Cricket as Mario Kart
It is always a joy to interact with the Cricket Australia marketing machine. It is more or less guaranteed to drain me of any excitement for the game of cricket, and particulary their proposed BBL. The latest, a survey of proposed rule changes that would be laughable if it wasn't so depressing.
Some are no more than marketing gimmicks, such as the suggestion to let the spectators keep the ball when a six is hit - a suggestion even my housemate, no cricket fan but occasional attendee recognised as being fundamentally at odds with the game's nature.
Others just don't seem to understand what I'd been led to believe was their target market: people like my girlfriend, in fact, non-cricket fans, who might occasionally attend a T20. Last T20 season a friend brought an overseas aquaintance who'd never seen cricket before. There is under-current of snobbishness in cricket circles that the game is hard, intellectually; too at odds with foreign temperaments. It can be hard and T20 is in theory an easy introduction to the basic fundamentals. But it also suffers from confusing and unnecessary elements: it is much harder to explain a free hit, fielding and bowling restrictions than the game itself, and unlike batting or bowling these elements are not obvious to the eye.
Why then does CA propose to increase the number of fielders allowed outside the circle by 1 every 5 overs; or to introduce free-hits off wides; or add substitute batsmen or "super overs"? All of them complicate a simple game and alienate the uninitiated in favour of ten year-olds.
A video game like Mario Kart is good fun as a pure racing game, but as entertainment they can be repetitive if competitors are not evenly matched. To compensate, they introduce elements of luck that sometimes even out the competition. These are confusing to the uninitiated too, but the value of luck as a defining feature over-rides that problem. Sport, however, is not about luck, it is about finding the best performer. As luck plays a larger part in an outcome, the value of winning the contest is reduced, and for a spectator (rather than a player) the sport becomes a joke.
Nor is it clear that the proposals will work as suggested, or are the best way to achieve what they want. A clear aim seems to be to encourage higher scoring by crippling the bowling team (fielding restrictions) or boosting the batting team (more free hits, super overs and extra batsmen). But such gimmicks devalue the attacking cricket on display: there is no evidence that spectators like watching more boundaries in and for themselves, as opposed to attacking cricket, which is a given in a shortened contest.
Moreover, the secondary aim of he super over is for a team to use it to "get back into the game". This may work occasionally, but by and large, the value of an attacking option is proportional to available resources that can use it. A super over is as likely to blow a contest out, as to improve it.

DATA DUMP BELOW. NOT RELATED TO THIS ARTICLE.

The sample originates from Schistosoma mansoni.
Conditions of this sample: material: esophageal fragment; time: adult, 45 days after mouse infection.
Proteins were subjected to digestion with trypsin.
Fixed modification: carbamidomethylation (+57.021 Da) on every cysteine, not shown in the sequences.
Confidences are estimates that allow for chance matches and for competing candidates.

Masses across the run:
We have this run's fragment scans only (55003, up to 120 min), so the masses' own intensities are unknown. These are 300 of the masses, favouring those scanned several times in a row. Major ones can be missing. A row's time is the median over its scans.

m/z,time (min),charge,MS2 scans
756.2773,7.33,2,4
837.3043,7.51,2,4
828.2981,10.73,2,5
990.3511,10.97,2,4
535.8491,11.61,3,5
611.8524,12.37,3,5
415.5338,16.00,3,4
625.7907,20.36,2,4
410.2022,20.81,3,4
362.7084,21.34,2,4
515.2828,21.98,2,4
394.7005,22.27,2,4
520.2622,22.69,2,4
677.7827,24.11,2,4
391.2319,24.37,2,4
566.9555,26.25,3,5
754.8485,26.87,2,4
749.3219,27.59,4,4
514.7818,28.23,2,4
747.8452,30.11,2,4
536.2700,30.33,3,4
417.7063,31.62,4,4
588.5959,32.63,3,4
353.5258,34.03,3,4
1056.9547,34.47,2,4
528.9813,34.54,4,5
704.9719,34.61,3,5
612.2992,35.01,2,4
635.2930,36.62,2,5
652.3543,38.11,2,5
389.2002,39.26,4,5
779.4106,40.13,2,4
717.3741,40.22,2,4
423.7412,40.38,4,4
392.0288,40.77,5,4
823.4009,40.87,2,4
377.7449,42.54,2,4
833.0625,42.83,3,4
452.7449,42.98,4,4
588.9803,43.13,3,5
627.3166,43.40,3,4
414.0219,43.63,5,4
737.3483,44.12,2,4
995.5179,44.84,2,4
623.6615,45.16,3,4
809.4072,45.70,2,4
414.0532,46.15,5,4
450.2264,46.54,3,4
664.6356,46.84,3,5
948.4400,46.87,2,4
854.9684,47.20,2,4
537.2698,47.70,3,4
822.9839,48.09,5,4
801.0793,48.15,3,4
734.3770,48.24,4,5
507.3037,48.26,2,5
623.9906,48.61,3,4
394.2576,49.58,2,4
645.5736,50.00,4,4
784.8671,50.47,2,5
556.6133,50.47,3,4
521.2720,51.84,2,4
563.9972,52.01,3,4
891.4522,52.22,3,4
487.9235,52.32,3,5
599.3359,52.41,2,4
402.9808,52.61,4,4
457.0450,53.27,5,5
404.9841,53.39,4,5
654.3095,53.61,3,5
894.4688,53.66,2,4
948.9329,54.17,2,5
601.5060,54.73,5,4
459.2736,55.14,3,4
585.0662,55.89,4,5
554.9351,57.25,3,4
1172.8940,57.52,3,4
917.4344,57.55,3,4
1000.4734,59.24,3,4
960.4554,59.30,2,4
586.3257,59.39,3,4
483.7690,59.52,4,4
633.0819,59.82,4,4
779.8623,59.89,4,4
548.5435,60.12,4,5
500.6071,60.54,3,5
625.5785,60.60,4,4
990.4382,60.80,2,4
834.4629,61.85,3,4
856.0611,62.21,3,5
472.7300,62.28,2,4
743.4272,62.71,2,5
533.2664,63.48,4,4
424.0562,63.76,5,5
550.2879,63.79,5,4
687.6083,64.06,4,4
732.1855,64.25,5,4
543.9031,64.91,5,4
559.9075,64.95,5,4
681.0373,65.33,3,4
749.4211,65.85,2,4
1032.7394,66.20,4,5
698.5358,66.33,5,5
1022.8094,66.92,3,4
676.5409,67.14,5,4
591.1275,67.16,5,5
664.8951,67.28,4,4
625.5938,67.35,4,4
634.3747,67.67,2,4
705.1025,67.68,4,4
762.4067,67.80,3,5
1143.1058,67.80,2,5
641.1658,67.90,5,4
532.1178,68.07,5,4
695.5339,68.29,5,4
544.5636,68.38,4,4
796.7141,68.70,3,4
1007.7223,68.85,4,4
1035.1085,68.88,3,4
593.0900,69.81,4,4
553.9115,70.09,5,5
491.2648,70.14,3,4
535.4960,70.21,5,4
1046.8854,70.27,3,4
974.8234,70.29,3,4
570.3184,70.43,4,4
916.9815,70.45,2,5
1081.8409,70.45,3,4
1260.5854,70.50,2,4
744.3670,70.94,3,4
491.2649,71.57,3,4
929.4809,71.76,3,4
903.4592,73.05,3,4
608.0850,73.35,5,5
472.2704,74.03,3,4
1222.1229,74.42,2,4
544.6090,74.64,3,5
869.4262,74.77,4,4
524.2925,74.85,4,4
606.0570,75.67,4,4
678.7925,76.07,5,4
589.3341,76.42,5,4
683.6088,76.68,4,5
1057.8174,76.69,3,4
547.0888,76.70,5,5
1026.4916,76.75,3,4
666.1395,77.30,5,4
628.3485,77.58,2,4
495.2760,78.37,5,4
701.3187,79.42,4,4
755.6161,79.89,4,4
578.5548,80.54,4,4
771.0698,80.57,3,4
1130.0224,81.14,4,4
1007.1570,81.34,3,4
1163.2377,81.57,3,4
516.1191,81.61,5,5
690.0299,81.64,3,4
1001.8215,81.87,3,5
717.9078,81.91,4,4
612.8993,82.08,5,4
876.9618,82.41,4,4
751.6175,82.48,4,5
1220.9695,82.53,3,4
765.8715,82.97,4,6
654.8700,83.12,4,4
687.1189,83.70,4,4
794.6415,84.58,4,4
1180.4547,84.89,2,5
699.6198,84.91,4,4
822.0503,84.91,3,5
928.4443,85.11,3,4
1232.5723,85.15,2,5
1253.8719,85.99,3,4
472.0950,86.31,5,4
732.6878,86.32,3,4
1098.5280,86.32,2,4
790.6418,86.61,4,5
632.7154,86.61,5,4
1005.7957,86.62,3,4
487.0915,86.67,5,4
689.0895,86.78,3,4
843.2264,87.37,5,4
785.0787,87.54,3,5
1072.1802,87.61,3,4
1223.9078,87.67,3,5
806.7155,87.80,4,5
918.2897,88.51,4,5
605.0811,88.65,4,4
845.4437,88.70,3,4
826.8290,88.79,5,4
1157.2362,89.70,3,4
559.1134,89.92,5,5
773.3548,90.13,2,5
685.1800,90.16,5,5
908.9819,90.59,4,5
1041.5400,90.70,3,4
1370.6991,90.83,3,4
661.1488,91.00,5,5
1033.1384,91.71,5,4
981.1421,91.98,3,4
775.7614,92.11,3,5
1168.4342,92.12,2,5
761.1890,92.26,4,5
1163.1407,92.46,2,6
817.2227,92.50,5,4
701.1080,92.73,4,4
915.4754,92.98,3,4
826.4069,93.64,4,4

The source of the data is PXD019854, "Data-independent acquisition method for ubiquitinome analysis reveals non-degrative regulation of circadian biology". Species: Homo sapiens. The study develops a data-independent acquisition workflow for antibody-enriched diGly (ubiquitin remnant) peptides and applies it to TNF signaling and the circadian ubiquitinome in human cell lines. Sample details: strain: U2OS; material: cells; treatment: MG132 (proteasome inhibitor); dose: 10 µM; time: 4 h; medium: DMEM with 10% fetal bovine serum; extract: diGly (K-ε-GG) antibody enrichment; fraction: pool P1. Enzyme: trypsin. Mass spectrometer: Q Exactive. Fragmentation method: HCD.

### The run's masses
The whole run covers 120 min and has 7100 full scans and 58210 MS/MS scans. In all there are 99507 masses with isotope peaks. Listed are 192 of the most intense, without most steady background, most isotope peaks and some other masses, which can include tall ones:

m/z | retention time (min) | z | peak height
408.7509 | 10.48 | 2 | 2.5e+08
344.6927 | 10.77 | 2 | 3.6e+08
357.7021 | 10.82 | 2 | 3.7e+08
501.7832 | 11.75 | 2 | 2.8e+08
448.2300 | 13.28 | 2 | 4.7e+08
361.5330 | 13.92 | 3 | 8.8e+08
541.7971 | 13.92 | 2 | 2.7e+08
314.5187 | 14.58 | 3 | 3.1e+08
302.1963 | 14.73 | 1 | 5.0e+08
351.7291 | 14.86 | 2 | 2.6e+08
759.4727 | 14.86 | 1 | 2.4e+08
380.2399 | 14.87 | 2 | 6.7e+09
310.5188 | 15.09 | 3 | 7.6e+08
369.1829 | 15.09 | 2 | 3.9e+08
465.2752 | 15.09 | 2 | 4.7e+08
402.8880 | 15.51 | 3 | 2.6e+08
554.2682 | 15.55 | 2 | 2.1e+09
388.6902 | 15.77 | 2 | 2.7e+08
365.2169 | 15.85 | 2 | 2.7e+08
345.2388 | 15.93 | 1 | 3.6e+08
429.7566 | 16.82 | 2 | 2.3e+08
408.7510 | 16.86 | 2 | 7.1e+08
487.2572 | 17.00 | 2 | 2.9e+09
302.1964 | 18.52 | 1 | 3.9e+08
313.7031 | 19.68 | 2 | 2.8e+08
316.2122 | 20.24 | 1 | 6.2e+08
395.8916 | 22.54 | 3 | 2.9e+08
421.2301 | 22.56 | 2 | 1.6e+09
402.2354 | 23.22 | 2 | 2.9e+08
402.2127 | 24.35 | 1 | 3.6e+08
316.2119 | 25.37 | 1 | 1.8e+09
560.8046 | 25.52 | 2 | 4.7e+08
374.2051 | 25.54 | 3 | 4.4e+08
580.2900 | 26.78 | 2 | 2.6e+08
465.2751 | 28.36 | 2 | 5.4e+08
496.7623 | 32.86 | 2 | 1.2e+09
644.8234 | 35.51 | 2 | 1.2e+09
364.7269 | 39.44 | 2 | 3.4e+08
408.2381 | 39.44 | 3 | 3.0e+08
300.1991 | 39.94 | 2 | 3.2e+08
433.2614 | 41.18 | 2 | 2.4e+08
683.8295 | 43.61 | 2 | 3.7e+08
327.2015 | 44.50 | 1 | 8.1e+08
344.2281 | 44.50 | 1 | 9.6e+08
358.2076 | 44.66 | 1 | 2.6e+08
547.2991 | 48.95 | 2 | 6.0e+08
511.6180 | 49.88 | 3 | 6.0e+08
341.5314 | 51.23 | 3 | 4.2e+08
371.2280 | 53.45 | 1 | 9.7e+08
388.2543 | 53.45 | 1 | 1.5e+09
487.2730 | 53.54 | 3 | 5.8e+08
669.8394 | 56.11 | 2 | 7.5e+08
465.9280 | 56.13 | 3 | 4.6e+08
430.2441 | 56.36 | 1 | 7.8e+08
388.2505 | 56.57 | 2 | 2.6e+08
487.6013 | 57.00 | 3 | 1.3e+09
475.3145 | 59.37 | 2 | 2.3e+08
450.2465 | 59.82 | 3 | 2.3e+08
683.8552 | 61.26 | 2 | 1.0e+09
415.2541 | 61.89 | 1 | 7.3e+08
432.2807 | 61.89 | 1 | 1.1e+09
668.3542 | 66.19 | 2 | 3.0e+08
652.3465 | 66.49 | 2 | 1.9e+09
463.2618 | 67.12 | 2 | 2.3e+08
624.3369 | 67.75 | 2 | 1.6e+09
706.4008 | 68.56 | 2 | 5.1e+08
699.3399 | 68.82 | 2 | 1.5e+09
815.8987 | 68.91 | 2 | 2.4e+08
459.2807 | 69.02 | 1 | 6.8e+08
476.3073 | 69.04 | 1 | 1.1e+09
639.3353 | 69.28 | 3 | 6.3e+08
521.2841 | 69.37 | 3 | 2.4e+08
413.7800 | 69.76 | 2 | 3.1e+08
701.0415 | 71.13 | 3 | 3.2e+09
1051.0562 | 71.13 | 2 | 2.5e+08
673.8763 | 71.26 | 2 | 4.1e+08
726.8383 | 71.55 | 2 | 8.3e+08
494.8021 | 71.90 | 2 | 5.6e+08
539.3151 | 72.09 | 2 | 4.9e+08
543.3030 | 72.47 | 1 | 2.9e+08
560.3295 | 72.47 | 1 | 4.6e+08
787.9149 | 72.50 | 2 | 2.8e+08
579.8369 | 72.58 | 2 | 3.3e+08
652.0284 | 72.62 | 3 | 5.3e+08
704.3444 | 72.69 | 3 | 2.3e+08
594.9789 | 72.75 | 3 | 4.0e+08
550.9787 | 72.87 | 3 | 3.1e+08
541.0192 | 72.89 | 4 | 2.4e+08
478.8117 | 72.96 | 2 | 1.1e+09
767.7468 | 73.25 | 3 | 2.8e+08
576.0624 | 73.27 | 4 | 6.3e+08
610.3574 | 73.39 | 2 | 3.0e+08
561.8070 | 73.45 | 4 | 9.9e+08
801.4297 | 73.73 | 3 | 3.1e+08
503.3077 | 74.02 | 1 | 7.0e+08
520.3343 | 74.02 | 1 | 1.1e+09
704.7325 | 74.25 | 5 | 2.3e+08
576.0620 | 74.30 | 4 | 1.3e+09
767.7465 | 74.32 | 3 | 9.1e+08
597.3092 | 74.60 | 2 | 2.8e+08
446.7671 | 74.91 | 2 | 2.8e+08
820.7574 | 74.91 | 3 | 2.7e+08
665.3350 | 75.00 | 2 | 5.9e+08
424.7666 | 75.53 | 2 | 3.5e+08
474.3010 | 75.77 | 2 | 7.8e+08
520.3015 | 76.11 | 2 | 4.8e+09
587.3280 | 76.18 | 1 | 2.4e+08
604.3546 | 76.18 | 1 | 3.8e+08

Needless to say, there are other ways, ones which would enhance the tactical elements of the game, without confusing spectators, and without increasing the quotient of luck.
Removing bowling restrictions would achieve the same effect as a 12th man/pinch hitting batsman, as teams could risk playing with fewer bowlers to increase the batting resources. It would enhance the spectacle as the best players - the marketable stars - would be in the contest for longer periods.
The better way to maintain a semblance of parity to the contest for longer would be to introduce split innings to T20, as mooted for 50 over games. Arguably, T20 is more in need of this concept, as a weak first innings score is generally an easy (and risk free) chase, whereas most games would be three quarters finished before it was completely clear a team was unlikely to come back with a split innings.
If the aim is to allow a side to get back into the game, then scope needs to be given for them to change their tactical approach. The traditional way of doing this is via actual substitutions - not a pinch hitter - such as by allowing a team to replace up to two players who hadn't already batted at half time. There are several advantages to this: teams needing runs could remove a bowler in favour of more batting; ineffective bowlers could be replaced in favour of bowlers who could exploit the pitch conditions; and it would reduce the effect of initial selection gambles and the toss.
The problem with most reforms undertaken of the one-day game is that they pevert the scorecard by constraining the tactical options of one side, perhaps improving the entertainment for children, but lessening the tactical elements underlying the sport, and therefore the strength of narrative. Administrators need to realise that cricket is a sport, not a video game where slipping a banana skin under a side constitutes entertainment, and spend more time thinking about the patterns of play they are trying to adjust. The alternative - more gimmicks - is profoundly off-putting, and I'd seriously consider not attending if the bulk of these rules were introduced.
29th May, 2011 07:40:00